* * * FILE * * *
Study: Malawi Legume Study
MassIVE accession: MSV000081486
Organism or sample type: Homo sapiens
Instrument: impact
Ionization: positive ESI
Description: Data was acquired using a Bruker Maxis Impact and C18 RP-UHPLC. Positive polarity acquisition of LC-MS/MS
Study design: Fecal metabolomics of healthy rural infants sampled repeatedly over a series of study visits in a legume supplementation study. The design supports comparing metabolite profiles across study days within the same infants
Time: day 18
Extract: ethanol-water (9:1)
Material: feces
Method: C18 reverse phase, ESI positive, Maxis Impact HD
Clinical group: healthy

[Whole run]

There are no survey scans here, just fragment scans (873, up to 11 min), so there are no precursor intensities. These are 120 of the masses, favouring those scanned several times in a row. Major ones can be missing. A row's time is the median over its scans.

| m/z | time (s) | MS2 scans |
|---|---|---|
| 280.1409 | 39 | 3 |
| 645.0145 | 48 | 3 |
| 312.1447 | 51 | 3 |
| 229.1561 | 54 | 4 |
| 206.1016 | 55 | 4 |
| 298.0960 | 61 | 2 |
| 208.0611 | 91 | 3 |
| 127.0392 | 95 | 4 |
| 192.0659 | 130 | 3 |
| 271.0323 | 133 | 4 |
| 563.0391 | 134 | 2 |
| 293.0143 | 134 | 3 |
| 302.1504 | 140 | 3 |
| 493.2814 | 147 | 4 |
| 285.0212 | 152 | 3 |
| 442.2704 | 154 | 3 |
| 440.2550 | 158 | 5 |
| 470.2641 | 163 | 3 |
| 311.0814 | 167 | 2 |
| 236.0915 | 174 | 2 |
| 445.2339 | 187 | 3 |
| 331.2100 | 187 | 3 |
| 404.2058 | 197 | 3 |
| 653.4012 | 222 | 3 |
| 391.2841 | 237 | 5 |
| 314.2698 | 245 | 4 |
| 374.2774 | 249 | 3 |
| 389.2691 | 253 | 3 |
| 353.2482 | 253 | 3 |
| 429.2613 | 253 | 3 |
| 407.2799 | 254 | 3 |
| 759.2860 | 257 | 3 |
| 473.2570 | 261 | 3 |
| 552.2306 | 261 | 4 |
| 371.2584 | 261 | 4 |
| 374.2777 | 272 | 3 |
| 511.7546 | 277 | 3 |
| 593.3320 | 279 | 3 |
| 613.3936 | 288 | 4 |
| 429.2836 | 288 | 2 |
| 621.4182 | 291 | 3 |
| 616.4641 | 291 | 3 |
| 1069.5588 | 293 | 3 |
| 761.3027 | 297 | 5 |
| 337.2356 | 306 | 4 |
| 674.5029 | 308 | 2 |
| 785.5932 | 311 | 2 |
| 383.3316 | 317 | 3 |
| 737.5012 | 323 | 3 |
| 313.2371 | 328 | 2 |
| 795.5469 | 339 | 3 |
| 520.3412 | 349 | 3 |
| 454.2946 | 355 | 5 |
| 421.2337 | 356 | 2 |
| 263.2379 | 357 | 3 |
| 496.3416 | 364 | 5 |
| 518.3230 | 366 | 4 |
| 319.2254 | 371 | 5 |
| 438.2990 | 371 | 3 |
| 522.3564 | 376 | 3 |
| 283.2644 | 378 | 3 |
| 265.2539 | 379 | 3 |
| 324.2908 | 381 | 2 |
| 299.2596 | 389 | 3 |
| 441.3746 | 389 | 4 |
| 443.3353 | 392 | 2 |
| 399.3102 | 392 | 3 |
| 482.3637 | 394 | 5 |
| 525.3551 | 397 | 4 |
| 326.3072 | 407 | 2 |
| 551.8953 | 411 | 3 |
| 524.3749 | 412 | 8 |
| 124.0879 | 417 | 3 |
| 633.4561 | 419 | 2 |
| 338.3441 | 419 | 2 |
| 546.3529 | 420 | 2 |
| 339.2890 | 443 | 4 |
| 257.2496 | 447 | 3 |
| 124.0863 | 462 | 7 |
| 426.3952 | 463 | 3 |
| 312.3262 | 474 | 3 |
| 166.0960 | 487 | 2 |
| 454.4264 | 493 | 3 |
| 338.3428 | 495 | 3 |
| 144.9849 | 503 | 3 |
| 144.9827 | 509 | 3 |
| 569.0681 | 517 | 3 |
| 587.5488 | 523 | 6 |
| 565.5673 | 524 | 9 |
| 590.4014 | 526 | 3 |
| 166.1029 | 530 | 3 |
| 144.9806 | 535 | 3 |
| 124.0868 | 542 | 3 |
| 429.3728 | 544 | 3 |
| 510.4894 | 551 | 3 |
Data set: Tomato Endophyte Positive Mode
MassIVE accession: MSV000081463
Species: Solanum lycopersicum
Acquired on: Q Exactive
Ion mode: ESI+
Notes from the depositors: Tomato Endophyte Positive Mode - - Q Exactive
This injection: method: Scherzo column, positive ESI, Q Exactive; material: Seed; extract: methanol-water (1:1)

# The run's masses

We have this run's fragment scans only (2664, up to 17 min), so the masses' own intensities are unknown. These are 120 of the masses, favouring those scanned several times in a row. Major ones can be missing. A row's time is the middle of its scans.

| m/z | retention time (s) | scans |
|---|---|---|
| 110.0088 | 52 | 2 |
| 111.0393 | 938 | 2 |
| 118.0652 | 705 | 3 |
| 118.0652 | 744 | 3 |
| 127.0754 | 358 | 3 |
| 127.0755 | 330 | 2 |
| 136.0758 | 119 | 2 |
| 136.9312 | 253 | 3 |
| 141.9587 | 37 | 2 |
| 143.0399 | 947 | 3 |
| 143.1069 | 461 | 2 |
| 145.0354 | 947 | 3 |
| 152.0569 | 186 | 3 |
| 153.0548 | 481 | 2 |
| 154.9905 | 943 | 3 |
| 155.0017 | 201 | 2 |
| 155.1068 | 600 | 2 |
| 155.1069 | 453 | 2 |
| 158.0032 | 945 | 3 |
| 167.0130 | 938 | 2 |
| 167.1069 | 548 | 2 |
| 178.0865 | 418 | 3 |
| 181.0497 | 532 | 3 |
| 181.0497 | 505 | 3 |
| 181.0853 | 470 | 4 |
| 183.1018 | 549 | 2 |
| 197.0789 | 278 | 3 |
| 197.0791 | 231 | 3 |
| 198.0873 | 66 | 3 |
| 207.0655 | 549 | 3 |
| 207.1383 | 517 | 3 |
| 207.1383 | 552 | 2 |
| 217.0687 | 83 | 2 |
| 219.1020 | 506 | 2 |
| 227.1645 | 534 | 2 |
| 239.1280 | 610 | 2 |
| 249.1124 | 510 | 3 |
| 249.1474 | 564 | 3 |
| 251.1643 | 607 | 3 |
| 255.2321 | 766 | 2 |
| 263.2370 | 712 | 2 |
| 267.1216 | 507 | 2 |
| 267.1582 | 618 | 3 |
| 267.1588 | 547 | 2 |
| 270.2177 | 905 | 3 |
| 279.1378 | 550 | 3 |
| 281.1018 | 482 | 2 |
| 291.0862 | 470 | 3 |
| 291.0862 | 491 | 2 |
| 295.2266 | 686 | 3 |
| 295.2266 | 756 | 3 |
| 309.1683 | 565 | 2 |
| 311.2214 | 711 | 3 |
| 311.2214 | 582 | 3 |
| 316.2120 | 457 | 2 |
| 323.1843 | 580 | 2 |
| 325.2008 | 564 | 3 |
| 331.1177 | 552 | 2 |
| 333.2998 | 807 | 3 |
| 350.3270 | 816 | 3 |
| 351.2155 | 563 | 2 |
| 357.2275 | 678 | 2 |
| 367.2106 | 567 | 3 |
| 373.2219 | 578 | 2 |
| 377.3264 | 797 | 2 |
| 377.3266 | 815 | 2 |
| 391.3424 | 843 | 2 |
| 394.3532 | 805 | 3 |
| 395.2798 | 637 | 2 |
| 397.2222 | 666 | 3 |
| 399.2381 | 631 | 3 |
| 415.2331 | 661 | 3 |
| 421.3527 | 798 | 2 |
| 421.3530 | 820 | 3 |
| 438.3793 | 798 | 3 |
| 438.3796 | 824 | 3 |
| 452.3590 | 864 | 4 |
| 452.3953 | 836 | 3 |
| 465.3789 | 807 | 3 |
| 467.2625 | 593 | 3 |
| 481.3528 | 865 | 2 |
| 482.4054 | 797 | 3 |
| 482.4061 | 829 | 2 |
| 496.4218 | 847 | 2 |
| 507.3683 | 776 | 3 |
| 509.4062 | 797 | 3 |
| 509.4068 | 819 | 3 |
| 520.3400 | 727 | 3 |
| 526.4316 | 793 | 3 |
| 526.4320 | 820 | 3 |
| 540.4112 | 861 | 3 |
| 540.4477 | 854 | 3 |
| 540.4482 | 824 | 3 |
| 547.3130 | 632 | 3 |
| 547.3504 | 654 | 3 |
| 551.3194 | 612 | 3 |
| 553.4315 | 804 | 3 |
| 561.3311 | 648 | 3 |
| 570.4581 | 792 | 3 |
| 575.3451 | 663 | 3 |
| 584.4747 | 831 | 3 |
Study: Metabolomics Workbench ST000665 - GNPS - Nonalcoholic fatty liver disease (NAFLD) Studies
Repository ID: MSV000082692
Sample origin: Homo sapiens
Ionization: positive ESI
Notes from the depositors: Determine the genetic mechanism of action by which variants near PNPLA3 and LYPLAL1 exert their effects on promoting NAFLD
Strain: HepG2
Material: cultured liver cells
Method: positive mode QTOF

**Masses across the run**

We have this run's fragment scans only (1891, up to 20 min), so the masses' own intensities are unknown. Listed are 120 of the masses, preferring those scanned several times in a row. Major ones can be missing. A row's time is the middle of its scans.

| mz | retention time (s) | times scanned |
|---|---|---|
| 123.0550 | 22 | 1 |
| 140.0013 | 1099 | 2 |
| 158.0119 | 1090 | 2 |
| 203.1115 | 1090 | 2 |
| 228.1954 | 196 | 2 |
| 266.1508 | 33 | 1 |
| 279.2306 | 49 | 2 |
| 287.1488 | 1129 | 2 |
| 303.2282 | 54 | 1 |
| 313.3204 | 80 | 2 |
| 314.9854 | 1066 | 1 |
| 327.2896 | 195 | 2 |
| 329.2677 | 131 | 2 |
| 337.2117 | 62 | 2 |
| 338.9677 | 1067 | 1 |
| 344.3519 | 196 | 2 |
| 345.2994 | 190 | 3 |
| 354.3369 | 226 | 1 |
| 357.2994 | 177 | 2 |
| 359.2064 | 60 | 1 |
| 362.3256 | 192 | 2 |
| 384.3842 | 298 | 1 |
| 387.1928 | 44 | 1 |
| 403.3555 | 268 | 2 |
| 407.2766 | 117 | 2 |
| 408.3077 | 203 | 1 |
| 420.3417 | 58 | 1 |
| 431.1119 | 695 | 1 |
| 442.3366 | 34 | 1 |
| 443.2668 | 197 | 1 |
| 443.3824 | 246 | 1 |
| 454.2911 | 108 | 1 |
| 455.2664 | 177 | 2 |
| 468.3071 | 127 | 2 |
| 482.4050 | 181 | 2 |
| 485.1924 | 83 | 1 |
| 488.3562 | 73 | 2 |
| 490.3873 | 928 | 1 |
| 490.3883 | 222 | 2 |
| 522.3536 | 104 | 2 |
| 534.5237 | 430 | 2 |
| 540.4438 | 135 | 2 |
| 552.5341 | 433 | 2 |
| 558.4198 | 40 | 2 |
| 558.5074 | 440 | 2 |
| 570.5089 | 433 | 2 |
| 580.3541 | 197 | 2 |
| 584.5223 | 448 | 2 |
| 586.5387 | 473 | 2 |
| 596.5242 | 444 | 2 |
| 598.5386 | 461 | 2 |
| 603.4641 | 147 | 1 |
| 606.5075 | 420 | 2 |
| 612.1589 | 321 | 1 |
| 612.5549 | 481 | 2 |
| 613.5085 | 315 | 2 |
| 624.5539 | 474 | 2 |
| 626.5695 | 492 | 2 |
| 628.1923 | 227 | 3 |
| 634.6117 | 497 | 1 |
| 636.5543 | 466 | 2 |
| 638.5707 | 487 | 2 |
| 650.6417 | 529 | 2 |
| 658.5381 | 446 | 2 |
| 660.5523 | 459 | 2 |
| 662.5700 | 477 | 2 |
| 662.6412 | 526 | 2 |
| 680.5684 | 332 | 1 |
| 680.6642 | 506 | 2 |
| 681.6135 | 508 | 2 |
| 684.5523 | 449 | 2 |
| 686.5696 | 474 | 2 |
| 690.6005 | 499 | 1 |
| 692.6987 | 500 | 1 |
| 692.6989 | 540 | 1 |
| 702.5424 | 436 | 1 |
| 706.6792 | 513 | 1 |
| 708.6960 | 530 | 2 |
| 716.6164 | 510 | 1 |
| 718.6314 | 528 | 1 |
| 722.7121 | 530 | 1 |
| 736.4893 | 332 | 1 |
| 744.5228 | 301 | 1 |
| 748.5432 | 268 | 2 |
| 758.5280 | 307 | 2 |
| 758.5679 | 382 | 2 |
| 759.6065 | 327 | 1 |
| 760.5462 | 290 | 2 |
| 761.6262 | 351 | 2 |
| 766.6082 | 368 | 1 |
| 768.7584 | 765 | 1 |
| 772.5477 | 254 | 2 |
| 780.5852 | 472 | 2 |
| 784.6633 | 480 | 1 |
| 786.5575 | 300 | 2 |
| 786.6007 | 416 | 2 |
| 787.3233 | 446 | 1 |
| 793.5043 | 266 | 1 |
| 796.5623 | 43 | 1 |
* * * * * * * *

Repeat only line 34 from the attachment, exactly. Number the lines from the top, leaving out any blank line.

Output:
| 470.2641 | 163 | 3 |